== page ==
"With political and economic uncertainties in the world, India and Bangladesh are the best options", State Min-Foreign Affairs Bangladesh

“We are targeting 7.5% this year. We have earned $34 bn through FDI from export earnings", Shariar

Sairaj Iyer 

Two important economies of South-East Asia - Bangladesh and India’s growth in the past decade provide ample evidence that they are the face of development in a dull-trade-market mired with terrorism, negative growth, and political & economic uncertainty. “With political and economic uncertainties (in the world) India and Bangladesh are the best options,” Md. Shahriar Alam, State Minister- Foreign Affairs, Government of Bangladesh said at the inaugural dialogue of the Second Gateway of India Geoeconomic Dialogue in Mumbai.

The minister’s tete-a-tete, with MJ Akbar, Minister of State for External Affairs, Government of India, showed the bonhomie the two countries shared by benefitting mutually from their partnership and free trade.

Despite uncertainties, the South East Asian markets are maintaining a steady growth. According to PwC report, India would be the world’s third-largest economy while Bangladesh would be 29th largest in terms of PPP (Purchasing power Parity) by 2040. Better PPP translates to a relative cost of living and a cumulative easing of inflation rates, which could increase the growing number of unexplored-partnerships between the two countries, ultimately benefitting trade.

India in a post-demonetized and yet-to-commence GST era has been a hopeful venue of development. Demonetization may have ebbed markets in the wrong way, but the forecast of a better GDP rate for the second quarter and beyond are factors that point towards a sound domestic market and overall economic stability. Bangladesh, on the other hand, has witnessed growth like none other.

The average GDP growth for Bangladesh in the last 8 years has been above 6, while this year the country recorded a growth of 7. “We are targeting 7.5% this year. We have earned $34 bn through FDI from export earnings, a growth of 12%. By 2020, we are trying to grow annual exports to $55 bn through a basket of export items such as- ICT services,” said Shahriar Alam.

Bangladesh has already declared that it would bring about 100 new special economic zones, spread across two major locations- one in a major port and the other bordering India. 74 new locations have been chosen for the project, a development that has come post-India’s extensive $102 bn line-of-credit as a long term support. “We will have to invest nearly $20 bn annually to improve the GDP by 5%. Bangladesh and India are enjoying the best relationship, and we are getting long term support for key infra projects to improve connectivity. This is the time when the business community should take advantage of a steady income, competitive labour costs and huge internal markets,” he averred.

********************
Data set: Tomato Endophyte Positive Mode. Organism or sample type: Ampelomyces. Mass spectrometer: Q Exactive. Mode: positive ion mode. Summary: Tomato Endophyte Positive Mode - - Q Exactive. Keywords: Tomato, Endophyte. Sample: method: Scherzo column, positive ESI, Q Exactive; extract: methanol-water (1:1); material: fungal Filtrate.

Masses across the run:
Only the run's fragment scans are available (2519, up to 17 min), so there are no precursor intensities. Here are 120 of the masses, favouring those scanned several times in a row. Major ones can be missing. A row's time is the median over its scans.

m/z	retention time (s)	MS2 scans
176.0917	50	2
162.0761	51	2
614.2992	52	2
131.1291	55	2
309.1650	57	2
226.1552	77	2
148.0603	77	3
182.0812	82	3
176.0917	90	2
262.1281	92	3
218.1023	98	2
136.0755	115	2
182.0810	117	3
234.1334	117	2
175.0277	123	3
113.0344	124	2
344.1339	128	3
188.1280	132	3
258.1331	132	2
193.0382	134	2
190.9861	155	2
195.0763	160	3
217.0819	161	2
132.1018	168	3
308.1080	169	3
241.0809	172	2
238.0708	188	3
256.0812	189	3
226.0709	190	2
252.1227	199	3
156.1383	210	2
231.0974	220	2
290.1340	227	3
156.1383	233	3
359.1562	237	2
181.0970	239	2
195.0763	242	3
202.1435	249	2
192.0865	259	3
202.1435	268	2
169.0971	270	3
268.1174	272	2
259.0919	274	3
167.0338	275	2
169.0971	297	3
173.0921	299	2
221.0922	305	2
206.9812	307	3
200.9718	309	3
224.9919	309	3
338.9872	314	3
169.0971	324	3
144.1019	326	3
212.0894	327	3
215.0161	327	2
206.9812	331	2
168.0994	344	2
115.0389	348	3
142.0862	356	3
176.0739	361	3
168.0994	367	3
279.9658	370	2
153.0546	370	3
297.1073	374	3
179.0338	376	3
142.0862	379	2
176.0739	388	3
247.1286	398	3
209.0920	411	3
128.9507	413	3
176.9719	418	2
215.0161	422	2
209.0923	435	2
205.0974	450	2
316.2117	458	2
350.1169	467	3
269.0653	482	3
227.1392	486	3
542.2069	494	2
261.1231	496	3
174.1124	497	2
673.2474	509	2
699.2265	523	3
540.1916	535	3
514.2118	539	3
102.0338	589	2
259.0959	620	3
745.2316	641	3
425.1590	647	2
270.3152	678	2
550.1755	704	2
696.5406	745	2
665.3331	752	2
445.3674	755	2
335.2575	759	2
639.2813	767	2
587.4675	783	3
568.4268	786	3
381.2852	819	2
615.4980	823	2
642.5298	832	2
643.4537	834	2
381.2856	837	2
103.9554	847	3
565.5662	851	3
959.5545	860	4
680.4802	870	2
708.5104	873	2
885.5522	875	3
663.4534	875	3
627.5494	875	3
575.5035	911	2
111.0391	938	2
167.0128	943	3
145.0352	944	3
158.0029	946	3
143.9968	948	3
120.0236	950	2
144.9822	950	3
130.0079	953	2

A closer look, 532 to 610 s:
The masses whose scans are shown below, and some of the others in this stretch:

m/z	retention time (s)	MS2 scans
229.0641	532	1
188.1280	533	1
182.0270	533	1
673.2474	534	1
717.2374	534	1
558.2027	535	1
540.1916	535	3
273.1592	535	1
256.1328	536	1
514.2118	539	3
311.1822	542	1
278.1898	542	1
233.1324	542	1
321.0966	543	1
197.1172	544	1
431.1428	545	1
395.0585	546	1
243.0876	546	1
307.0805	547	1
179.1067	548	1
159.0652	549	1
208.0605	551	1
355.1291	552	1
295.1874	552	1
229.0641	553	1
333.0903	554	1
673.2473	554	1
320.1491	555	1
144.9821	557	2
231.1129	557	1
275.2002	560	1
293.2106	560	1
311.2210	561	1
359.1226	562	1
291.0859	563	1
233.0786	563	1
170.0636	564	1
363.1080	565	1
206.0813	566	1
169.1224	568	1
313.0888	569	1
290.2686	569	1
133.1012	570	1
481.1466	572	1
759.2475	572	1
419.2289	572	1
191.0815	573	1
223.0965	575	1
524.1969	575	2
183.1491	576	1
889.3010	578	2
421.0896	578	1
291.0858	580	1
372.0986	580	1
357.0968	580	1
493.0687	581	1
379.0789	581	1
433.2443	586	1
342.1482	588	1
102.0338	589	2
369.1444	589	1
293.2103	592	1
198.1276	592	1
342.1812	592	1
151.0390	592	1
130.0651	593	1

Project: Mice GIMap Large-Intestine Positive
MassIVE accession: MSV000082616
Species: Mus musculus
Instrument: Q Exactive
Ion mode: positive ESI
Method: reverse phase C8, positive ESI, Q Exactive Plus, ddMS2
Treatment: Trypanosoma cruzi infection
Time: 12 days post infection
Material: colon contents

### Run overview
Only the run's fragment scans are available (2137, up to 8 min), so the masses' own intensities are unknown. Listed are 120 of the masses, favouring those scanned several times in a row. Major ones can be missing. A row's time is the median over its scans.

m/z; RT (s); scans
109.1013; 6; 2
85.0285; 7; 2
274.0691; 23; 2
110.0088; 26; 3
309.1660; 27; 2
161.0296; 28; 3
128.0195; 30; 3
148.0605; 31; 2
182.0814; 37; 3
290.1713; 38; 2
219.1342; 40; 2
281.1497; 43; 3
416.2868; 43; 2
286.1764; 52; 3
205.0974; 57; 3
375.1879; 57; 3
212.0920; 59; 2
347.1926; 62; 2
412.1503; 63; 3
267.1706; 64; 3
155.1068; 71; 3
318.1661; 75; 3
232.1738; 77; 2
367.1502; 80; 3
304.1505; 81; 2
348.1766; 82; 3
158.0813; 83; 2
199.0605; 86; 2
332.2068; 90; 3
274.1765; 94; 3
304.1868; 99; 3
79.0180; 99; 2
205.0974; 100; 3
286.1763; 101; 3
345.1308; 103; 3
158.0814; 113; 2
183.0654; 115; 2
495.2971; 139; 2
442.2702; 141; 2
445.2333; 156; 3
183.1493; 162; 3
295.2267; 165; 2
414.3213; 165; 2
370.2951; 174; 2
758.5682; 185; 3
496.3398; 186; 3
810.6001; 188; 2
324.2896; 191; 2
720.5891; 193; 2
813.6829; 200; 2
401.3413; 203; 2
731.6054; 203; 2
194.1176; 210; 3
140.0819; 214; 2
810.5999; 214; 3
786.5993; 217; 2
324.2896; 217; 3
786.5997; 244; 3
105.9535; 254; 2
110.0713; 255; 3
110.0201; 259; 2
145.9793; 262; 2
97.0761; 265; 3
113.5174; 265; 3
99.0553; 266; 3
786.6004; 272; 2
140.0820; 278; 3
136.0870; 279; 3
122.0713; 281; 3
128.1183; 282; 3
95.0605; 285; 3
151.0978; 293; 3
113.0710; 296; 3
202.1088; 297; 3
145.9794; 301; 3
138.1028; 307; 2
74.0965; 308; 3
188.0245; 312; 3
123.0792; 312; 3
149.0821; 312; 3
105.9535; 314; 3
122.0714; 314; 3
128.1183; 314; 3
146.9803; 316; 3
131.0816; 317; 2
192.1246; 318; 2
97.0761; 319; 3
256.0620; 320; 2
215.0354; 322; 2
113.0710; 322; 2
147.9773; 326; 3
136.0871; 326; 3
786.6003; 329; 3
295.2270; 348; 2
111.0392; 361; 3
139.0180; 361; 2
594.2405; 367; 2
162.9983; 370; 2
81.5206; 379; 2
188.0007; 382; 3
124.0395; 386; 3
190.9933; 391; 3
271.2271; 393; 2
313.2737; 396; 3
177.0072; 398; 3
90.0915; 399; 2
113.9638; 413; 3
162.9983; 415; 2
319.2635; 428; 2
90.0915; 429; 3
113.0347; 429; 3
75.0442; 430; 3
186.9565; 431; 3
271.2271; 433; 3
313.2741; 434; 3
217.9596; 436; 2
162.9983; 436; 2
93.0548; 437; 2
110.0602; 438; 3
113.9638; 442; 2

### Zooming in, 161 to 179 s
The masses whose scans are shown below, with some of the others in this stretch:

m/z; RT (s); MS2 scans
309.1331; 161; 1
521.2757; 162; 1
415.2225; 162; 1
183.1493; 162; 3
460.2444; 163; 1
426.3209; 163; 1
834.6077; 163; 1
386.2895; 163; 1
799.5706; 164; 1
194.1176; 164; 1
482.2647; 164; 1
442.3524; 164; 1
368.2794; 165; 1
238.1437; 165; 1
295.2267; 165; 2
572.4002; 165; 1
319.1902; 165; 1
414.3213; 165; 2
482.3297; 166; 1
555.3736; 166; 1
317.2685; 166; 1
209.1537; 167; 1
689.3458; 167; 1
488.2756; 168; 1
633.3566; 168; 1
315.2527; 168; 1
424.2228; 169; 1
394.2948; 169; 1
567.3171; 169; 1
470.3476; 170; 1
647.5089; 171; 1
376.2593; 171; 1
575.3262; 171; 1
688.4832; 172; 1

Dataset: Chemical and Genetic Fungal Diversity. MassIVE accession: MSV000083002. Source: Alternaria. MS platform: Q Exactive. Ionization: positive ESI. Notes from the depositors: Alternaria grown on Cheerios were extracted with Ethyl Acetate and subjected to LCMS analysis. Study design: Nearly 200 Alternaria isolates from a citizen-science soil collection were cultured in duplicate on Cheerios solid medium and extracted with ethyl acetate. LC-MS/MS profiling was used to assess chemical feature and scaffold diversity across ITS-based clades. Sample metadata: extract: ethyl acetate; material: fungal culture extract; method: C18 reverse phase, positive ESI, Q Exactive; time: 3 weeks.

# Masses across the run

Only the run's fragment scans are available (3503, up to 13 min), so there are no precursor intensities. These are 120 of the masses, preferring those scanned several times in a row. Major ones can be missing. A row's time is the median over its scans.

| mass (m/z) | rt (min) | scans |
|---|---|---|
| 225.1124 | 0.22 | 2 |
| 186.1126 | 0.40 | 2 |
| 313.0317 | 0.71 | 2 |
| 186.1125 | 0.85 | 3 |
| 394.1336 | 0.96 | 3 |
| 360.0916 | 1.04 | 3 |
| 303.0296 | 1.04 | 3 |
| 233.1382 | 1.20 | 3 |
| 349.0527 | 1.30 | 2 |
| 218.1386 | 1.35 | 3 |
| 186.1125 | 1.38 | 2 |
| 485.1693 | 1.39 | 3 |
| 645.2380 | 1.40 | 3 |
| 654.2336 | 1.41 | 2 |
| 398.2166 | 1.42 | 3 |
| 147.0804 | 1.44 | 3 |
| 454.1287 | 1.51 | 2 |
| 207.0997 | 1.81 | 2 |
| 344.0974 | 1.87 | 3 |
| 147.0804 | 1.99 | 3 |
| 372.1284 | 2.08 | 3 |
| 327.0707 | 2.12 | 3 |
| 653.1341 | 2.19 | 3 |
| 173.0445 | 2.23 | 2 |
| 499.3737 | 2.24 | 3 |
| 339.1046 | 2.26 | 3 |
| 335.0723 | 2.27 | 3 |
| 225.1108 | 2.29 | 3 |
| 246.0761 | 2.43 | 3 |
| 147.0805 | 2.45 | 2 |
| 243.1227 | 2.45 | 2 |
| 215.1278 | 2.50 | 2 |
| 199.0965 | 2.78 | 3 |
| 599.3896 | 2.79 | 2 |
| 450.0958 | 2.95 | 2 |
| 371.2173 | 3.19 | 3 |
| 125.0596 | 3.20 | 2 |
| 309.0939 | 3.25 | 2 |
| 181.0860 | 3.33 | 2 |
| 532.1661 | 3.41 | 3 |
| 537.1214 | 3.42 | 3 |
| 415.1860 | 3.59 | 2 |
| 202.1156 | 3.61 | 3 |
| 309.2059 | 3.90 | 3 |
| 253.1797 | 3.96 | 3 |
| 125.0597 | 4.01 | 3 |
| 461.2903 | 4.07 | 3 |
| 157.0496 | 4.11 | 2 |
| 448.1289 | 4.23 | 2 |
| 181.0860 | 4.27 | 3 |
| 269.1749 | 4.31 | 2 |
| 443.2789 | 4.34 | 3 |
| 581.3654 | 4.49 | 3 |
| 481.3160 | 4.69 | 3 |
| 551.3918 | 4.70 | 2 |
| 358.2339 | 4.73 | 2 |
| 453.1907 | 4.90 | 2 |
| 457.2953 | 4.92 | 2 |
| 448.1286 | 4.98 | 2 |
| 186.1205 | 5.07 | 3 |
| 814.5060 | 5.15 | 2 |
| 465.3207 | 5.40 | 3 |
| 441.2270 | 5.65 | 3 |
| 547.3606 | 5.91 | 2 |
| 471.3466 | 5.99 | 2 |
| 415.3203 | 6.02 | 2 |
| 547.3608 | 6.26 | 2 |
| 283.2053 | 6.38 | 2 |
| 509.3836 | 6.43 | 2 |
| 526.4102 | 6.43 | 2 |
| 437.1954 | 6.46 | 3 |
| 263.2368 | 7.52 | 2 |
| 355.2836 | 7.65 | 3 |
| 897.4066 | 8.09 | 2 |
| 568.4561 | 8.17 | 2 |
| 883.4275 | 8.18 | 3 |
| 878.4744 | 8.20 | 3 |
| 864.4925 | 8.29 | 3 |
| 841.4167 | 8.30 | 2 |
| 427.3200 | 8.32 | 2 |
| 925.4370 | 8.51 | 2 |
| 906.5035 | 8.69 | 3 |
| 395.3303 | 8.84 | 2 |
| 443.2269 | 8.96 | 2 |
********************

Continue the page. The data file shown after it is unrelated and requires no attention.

The minister additionally highlighted during the interaction at the Indian Merchants Chamber that two SEZs in the North-west of Bangladesh bordering India are dedicated to Indian businesses. The presence of the Indian private sector in Bangladesh is steadily growing and in recent years Reliance has been actively involved in the LNG sector, while Adani is setting up a coal-based power plant, Tata Motors is expanding its manufacturing operations and Godrej already has its presence in Bangladesh.

“Another important area for India-Bangladesh cooperation is in the area of Blue Economy where spatial planning integrates conservation, sustainable use of living resources, oil and mineral wealth extraction, bio-prospecting, sustainable energy production and marine transport. India and Bangladesh have also signed an MOU on coastal shipping. There is a great potential for cooperation in the fishing sector too,” he added.

Speaking about a shift in world structure, MJ. Akbar said since 1919 that there has been a shift in the world structure. 1919 was the year of the collapse of empires, 1947 resulted in the end of colonialism, and 89-90 was the period when the Soviet Union crumbled. According to him, nationalism and protectionism have resulted in a closure of economic free-trade concepts. He cited his discussions and experiences at the World Economic Forum in Davos to explain the shift.

“One of the greater problems we are facing is the emergence of supra-nationalism in the control of multi-national corporations, and in the control of liberals actually who have decided that multilateralism must take precedence over nationalism. The force that would challenge both radicalism and reshape economies is nationalism. It is certainly not xenophobia, but has very powerful and positive aspects,” he said.

Before concluding he mentioned the rising need for policy-makers and governments in involving the younger generation and credited PM Modi’s digital initiatives as improving the quality of life and uplifting the society. “We need to be the powerhouse India was and India will become,” he added.

India under Prime Minister Modi’s leadership has taken a new approach in its Look-East thought-process. The 21st-century Silk-route extending through Bangladesh, India, Myanmar and China (BIMC) remained elusive for almost 14 years, before the ‘Look East’ policy reignited a discussion. The BIMC route brings together the exclusive benefits of the intra-ASEAN FTAs into one. The topic makes for a compelling discussion along with others such as visa-free movement, Chinese influence and labour challenges when Sheikh Hasina, the Bangladesh PM visits India.

*With additional inputs from Press Release at IMC.